From Spats to Brats

What does it take to raise kids whose squabbling is benign? Or at least not lethal? One major ingredient is a marriage without open conflict. When discord surfaces between parents, finds a team of Los Angeles researchers, there's negative fallout on sibling relations.

The effect is indirect, reports educational psychologist Osnat Erel, Ph.D., with the hostility between adults typically spilling over into the mother-child relationship. Erel and colleagues videotaped 73 pairs of same-sex siblings, ages three to nine, while they played. Meanwhile, their mothers filled out extensive questionnaires about their children, parenting practices, and marriages.

The team found that the more marital problems the mothers reported, the more likely they were to resort to punitive discipline techniques with both children. When mothers apply so-called power-assertive means of parenting notes Erel, now at Hebrew University in Jerusalem, the senior sibling engages in a show of force, applying aggressive and dominating tactics against the younger child.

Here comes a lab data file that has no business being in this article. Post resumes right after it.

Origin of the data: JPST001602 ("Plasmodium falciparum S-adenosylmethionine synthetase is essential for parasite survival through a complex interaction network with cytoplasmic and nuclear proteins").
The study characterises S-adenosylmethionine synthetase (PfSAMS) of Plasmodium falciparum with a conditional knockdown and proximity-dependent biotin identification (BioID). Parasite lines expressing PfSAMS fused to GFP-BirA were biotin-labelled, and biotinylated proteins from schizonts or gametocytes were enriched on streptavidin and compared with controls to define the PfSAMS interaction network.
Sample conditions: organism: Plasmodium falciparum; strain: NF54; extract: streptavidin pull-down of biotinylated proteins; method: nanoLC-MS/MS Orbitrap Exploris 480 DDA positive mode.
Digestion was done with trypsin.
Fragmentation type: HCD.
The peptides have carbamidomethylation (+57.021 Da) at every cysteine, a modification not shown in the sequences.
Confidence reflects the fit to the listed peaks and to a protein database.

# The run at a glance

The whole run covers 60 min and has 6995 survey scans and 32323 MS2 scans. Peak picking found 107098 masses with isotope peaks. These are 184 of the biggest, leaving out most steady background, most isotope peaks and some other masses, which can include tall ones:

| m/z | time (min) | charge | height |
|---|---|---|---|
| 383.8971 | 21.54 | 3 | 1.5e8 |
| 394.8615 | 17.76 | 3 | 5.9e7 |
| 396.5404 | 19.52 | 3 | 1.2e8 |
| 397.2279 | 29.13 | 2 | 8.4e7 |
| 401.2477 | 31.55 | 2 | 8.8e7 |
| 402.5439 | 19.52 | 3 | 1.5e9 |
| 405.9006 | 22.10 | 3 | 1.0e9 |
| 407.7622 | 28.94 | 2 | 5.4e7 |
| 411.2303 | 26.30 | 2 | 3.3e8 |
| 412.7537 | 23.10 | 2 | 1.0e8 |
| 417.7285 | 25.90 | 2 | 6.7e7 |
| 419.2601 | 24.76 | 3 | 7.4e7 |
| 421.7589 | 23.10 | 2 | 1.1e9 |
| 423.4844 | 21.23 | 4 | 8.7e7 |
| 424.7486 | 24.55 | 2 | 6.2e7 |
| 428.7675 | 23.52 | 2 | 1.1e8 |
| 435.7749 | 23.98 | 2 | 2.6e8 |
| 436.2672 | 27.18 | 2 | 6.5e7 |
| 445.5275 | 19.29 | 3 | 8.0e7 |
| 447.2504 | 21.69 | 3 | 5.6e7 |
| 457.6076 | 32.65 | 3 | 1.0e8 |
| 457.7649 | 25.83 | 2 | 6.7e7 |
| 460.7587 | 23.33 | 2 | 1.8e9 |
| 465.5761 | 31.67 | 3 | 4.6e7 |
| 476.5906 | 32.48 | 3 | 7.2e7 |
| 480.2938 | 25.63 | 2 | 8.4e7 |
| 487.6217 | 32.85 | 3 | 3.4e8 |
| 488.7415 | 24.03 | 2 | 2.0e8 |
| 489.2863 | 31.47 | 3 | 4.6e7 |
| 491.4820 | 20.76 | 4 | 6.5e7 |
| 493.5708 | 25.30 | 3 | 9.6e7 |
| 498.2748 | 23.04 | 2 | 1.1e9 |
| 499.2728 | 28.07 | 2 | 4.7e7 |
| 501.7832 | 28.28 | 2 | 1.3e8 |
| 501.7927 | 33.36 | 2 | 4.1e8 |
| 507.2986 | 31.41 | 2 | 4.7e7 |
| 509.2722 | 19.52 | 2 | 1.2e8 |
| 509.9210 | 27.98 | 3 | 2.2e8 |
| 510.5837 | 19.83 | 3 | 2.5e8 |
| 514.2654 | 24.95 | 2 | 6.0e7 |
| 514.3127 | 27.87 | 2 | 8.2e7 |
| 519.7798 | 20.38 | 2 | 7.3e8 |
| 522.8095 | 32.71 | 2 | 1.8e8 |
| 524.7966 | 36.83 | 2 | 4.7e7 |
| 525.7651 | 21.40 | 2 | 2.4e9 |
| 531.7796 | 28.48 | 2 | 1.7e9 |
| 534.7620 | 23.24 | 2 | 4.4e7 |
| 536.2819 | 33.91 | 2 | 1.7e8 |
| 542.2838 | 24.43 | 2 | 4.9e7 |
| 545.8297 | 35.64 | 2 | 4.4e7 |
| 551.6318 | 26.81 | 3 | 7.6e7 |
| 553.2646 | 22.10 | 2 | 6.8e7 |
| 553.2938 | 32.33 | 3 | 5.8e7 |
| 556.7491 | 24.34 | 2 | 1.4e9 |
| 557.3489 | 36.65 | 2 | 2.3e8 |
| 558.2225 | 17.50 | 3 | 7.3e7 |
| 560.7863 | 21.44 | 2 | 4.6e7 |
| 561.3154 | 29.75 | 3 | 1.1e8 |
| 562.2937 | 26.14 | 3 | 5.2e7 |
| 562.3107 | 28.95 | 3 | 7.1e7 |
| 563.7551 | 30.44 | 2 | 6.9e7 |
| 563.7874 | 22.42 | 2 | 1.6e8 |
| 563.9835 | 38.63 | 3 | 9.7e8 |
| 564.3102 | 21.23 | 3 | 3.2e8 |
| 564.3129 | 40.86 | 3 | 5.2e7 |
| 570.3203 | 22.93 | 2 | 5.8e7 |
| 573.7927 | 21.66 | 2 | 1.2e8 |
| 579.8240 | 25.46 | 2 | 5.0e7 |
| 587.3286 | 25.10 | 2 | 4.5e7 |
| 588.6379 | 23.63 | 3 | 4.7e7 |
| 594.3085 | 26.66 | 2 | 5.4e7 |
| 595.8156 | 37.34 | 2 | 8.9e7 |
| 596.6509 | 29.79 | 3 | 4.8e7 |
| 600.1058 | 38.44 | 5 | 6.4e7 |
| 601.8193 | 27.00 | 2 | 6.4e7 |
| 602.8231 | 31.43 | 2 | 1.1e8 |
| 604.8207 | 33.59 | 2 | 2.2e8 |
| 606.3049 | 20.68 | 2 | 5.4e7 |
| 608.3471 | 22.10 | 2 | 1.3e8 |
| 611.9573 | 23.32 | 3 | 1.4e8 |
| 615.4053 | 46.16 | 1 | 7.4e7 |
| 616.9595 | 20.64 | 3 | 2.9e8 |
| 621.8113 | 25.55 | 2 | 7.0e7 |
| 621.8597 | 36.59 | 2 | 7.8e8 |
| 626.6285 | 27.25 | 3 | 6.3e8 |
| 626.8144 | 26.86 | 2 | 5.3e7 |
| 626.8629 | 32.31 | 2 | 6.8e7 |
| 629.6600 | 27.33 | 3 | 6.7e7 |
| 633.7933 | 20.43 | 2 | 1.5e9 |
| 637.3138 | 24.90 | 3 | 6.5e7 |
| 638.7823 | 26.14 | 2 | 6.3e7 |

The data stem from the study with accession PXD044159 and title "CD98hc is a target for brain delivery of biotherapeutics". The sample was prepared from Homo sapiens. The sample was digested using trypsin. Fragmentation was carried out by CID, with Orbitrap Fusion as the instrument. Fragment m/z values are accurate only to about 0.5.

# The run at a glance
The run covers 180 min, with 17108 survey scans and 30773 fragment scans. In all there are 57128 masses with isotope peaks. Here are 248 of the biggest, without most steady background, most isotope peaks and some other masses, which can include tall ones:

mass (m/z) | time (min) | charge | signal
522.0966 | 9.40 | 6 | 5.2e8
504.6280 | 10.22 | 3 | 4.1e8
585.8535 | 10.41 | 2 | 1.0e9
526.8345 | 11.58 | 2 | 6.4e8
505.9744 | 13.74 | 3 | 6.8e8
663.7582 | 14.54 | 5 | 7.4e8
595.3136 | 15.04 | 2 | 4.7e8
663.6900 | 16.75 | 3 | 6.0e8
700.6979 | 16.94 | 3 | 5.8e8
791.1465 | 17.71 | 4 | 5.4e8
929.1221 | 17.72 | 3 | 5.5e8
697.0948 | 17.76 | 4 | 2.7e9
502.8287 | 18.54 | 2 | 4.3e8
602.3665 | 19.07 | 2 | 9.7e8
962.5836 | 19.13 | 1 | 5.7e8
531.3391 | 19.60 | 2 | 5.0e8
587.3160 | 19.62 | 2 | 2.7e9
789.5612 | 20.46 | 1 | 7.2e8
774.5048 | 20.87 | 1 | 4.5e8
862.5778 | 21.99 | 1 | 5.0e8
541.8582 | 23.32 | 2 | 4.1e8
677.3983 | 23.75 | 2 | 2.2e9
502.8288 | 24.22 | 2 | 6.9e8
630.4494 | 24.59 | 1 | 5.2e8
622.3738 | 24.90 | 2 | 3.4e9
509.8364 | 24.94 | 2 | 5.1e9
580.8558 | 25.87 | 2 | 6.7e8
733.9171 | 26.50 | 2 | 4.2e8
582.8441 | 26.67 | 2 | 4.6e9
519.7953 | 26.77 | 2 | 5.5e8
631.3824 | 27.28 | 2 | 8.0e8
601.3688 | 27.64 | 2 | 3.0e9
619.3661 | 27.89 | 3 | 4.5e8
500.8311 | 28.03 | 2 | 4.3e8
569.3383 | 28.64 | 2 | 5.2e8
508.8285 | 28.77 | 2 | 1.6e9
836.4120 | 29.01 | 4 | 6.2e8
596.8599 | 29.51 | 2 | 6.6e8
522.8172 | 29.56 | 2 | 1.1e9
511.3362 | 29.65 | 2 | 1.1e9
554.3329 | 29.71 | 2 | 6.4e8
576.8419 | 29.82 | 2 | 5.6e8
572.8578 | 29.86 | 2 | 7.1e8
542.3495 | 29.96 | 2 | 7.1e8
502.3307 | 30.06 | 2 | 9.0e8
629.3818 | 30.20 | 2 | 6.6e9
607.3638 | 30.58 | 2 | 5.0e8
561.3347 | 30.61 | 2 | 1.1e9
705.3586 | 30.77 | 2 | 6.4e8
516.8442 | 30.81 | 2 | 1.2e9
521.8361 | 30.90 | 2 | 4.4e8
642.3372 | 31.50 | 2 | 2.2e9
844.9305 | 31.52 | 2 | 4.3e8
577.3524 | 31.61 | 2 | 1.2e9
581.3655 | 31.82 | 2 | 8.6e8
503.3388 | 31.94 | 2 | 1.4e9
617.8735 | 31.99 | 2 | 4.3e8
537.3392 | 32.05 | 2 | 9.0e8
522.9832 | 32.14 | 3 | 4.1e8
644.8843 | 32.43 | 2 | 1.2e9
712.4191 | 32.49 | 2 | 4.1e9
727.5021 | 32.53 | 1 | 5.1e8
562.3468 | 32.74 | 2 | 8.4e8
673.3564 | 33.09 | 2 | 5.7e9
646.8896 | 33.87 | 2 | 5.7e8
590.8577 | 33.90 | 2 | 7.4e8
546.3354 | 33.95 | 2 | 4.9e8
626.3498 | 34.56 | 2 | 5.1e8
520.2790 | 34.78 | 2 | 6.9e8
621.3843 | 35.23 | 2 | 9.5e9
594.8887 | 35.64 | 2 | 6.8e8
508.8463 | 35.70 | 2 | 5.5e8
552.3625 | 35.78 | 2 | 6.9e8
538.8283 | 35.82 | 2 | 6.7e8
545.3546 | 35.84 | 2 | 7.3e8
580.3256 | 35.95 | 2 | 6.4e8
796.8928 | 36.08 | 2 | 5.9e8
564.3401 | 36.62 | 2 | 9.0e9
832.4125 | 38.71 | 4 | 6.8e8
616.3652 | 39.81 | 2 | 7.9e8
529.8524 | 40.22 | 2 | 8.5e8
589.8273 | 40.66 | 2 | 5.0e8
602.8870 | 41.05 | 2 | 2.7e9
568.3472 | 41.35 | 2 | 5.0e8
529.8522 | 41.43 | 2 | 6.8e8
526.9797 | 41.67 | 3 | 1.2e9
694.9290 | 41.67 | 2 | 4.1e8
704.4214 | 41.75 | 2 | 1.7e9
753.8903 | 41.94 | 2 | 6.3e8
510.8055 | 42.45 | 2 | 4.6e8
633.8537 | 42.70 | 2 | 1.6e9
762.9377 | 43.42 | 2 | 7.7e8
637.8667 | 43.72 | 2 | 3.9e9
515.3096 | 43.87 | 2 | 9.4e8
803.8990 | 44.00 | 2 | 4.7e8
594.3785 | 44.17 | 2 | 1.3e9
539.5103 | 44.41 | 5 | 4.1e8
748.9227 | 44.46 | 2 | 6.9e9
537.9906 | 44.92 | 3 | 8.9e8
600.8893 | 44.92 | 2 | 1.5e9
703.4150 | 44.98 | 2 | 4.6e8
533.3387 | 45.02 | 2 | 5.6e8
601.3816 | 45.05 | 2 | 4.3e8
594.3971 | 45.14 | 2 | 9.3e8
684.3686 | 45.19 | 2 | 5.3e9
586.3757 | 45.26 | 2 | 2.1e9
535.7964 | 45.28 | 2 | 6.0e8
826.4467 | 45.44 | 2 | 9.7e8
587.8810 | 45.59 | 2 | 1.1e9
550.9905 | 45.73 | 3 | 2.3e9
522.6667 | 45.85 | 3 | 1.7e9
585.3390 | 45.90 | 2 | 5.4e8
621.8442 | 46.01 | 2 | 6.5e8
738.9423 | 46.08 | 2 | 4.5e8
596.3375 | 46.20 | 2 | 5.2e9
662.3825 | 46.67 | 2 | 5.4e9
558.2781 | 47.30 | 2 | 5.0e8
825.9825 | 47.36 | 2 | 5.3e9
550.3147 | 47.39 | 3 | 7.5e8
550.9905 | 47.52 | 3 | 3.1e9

In kick-the-cat fashion, the youngsters are only handing down what is done to them. Senior siblings treat their junior sibs worse than the younger ones treat them.

"Negative sibling interaction is linked with negative family interaction," the team says in Developmental Psychology. The family responds as a whole system, with trouble cascading from the marital to the parental and sibling relationships.

Sibling fighting, researchers now know, is not necessarily harmful. It is an arena for children to learn to solve conflicts, especially emotionally heated ones. But that only happens when home is a generally happy place to be.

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